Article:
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Where Did We Come From? Tracing Your Lineage

Subject:

Social Studies  

Grades:

4, 5, 6, 7, 8  

Lesson Title: Where did we come from? Tracing Your Lineage

By: Holly N. Hart
Grade Levels: Elementary to middle school
Length: One week outside of class to complete

Objective

Students will be able to:

  • Recognize how the immigration process has shaped the United States
  • Obtain information about their lineage by interviewing one or more family members
  • Articulate their interview findings in discussion and in writing

Materials

List of interview questions for subjects

Lesson Development

Introduction: The students will be presented with the concept of immigration with a brief discussion of the history of American families. Begin discussion with the statement that although we are all Americans, non-Native American families did not originate in the United States.

  1.  In class, discuss the five Ws of journalism: who, what, when, where, and why.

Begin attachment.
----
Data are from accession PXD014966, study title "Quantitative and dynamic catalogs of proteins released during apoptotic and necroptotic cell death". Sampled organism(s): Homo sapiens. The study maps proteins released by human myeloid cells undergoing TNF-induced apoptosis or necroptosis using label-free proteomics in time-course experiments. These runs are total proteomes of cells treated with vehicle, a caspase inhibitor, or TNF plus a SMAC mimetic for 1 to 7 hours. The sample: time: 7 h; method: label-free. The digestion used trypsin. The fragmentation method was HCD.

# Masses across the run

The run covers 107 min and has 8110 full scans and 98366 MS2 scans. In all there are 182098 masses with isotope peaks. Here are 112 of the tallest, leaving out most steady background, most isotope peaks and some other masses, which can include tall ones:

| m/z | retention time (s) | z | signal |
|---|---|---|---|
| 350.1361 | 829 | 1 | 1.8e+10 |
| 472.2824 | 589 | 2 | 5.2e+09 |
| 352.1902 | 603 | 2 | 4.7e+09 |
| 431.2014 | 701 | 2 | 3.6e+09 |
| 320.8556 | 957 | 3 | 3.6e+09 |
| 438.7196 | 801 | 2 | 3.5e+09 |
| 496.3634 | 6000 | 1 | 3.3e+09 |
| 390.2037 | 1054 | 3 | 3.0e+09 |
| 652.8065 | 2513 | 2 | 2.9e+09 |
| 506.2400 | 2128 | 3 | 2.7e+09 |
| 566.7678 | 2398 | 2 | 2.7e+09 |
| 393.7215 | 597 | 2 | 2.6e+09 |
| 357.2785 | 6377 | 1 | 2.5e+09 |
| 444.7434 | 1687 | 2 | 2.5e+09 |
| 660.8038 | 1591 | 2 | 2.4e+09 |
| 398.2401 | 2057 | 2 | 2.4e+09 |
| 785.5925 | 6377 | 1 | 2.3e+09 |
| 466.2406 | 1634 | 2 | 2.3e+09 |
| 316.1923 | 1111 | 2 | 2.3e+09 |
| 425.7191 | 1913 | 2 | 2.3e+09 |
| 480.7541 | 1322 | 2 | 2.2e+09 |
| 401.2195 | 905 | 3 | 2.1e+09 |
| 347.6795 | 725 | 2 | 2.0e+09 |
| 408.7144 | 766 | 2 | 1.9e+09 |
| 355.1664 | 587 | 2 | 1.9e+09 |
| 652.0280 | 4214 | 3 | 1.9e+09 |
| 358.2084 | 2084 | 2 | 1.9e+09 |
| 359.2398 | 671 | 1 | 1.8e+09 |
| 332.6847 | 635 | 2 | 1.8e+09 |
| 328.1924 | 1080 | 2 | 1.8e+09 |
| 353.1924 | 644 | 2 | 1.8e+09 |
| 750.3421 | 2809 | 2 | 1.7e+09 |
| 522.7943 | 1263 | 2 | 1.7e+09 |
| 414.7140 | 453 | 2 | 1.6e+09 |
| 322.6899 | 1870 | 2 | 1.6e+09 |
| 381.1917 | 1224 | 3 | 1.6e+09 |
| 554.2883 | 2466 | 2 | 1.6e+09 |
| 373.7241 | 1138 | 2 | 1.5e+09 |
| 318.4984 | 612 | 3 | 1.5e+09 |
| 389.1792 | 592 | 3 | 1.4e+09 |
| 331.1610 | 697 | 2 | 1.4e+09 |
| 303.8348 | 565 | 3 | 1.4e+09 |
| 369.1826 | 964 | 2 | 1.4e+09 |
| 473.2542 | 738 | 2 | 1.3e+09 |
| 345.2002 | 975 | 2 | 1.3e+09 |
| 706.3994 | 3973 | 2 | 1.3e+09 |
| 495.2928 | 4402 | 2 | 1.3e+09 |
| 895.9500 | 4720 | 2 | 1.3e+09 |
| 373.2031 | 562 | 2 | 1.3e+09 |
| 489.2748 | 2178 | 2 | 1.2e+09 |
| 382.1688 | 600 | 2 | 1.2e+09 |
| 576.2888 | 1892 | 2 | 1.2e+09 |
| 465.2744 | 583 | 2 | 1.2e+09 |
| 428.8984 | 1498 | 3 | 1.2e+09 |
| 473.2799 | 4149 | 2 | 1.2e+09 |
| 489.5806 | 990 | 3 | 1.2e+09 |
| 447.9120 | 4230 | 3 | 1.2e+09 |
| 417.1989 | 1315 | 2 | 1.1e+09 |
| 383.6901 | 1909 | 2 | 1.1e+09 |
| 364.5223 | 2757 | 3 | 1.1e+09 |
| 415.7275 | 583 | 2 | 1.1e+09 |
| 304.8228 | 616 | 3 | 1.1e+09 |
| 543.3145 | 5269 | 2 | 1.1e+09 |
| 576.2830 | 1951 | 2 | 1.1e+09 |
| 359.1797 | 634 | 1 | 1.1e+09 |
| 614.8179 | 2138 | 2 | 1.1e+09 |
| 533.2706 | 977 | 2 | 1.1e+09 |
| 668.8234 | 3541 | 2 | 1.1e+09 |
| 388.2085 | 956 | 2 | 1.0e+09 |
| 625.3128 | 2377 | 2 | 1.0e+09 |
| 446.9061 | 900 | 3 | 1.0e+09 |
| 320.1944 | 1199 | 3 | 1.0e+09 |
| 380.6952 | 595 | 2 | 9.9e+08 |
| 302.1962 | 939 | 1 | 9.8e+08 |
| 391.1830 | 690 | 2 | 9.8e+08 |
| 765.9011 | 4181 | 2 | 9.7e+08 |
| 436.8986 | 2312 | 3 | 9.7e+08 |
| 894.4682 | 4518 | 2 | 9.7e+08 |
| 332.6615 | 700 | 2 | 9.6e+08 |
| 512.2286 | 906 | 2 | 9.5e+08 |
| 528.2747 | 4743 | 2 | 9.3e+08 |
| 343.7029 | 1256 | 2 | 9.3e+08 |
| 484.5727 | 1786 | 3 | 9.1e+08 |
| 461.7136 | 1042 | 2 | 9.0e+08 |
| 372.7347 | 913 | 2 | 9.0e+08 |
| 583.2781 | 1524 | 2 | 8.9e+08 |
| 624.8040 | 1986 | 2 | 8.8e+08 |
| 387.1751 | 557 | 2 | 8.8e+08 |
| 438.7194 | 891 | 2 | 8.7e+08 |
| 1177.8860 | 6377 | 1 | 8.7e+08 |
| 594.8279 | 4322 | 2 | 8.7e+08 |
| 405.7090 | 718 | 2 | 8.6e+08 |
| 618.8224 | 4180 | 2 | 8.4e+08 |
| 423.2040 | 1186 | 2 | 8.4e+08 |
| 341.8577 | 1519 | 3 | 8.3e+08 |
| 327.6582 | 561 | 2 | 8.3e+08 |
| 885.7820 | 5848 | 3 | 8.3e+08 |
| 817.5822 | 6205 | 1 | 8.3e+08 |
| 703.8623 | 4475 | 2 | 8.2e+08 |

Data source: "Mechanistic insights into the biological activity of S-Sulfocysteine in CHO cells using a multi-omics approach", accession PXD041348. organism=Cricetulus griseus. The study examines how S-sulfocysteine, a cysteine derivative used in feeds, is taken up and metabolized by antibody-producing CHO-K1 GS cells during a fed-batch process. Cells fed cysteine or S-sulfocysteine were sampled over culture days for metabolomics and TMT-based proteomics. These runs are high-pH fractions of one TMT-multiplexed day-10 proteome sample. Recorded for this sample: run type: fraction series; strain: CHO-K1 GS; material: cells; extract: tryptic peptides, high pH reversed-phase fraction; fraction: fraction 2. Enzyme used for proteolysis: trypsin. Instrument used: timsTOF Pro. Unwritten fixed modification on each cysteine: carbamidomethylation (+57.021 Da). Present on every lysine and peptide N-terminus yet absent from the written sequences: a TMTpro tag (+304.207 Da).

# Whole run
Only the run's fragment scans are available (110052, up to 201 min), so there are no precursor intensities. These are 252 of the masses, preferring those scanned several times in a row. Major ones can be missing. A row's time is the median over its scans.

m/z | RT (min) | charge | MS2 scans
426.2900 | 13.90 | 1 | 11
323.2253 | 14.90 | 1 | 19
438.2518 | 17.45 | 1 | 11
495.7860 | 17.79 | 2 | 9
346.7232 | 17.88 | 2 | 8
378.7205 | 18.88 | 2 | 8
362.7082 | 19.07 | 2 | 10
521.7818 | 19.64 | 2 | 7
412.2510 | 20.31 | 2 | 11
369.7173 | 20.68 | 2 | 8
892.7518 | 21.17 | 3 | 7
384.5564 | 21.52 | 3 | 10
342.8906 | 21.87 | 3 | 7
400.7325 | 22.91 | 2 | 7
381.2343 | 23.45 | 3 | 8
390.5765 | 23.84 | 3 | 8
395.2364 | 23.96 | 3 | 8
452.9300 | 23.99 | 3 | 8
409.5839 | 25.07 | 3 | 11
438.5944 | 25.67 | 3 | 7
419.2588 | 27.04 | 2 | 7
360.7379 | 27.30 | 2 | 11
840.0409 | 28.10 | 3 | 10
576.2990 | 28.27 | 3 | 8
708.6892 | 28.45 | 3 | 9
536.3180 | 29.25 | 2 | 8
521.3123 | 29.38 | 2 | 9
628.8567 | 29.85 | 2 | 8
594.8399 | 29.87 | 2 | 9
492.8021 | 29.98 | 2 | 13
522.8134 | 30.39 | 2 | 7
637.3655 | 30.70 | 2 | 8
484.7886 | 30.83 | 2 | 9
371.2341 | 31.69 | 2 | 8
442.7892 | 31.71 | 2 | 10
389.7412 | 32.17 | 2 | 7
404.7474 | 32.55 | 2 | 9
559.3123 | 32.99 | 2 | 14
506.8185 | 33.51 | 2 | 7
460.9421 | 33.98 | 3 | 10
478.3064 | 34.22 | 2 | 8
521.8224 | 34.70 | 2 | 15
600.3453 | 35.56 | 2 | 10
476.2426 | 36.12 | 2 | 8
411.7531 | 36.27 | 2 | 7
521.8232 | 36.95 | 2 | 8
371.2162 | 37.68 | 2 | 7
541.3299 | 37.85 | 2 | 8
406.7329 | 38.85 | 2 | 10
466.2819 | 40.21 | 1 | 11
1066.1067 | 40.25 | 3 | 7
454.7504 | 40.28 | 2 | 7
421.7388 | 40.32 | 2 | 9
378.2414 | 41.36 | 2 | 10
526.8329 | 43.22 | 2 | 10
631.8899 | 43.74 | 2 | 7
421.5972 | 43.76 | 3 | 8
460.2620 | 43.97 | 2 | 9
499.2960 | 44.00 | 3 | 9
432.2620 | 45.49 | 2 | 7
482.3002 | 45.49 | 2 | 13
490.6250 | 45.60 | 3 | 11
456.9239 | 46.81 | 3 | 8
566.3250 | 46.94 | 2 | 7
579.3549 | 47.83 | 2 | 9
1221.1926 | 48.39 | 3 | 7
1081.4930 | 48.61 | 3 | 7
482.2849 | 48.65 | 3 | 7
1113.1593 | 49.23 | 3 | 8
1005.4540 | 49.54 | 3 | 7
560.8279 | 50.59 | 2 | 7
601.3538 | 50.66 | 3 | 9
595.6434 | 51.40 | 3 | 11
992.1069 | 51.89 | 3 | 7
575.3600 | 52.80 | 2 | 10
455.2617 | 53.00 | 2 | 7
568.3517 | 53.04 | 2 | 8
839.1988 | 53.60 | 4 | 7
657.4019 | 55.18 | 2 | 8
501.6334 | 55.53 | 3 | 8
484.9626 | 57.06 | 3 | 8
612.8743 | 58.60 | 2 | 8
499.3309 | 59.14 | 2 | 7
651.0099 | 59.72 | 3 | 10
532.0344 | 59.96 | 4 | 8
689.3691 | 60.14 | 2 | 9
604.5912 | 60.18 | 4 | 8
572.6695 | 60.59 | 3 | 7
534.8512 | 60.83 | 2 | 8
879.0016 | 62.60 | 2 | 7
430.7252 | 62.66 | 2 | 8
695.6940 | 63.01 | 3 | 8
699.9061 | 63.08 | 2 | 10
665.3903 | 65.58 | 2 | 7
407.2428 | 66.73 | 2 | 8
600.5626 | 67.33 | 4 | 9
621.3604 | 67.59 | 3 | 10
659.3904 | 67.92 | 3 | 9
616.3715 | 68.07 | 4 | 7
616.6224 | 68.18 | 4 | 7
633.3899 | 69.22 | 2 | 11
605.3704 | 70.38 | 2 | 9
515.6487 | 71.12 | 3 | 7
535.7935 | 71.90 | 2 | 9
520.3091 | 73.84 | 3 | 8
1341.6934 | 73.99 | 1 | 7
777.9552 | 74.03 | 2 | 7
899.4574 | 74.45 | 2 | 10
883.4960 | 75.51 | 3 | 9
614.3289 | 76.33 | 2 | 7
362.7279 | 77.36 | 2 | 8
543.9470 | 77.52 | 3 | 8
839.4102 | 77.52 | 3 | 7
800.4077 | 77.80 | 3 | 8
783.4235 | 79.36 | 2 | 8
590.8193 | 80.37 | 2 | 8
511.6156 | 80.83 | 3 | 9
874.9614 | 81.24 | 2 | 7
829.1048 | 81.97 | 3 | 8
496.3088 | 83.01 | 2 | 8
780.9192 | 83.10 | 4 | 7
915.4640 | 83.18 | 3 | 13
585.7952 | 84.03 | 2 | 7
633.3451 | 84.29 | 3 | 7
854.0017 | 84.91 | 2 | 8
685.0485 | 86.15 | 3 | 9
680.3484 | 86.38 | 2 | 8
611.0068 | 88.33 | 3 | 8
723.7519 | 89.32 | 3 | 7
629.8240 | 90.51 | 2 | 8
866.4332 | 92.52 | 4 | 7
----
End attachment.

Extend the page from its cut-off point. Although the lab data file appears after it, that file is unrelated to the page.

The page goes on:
2. Give students the task of finding out where they came from by interviewing one or more family members.
  3. Use the five Ws to help students create a list of questions for interview subjects that will provide information on their lineage and family history. Examples of questions that could be included in the list include:
    • What are the origins of the family’s last name?
    • Where is the country you were born in, or what is the cultural heritage in your family?
    • When did you, your parents, or your ancestors begin living in America?
    • Who was the first person in your family to come to America? 
    • Why did you or your family move to America? 
    • What special customs and traditions do you or your family still observe?
  4. After the students complete their interviews, they will write a summary of each subject that answers the 5 Ws.

Assessment

The assessment of the student’s performance will be based on the completion of interview, the student’s written summary, and their input in the discussion of their findings.

Adaptations/Accommodations

  • If it is not possible for a student to get information from their families, have community volunteers or other parents available for interviews.
  • If there are visiting foreign students in the classroom, adjust the interview questions to answer questions about their native country.

Closure

Students share their findings with the class or in small groups. They may also choose to share finished pieces with their interview subjects.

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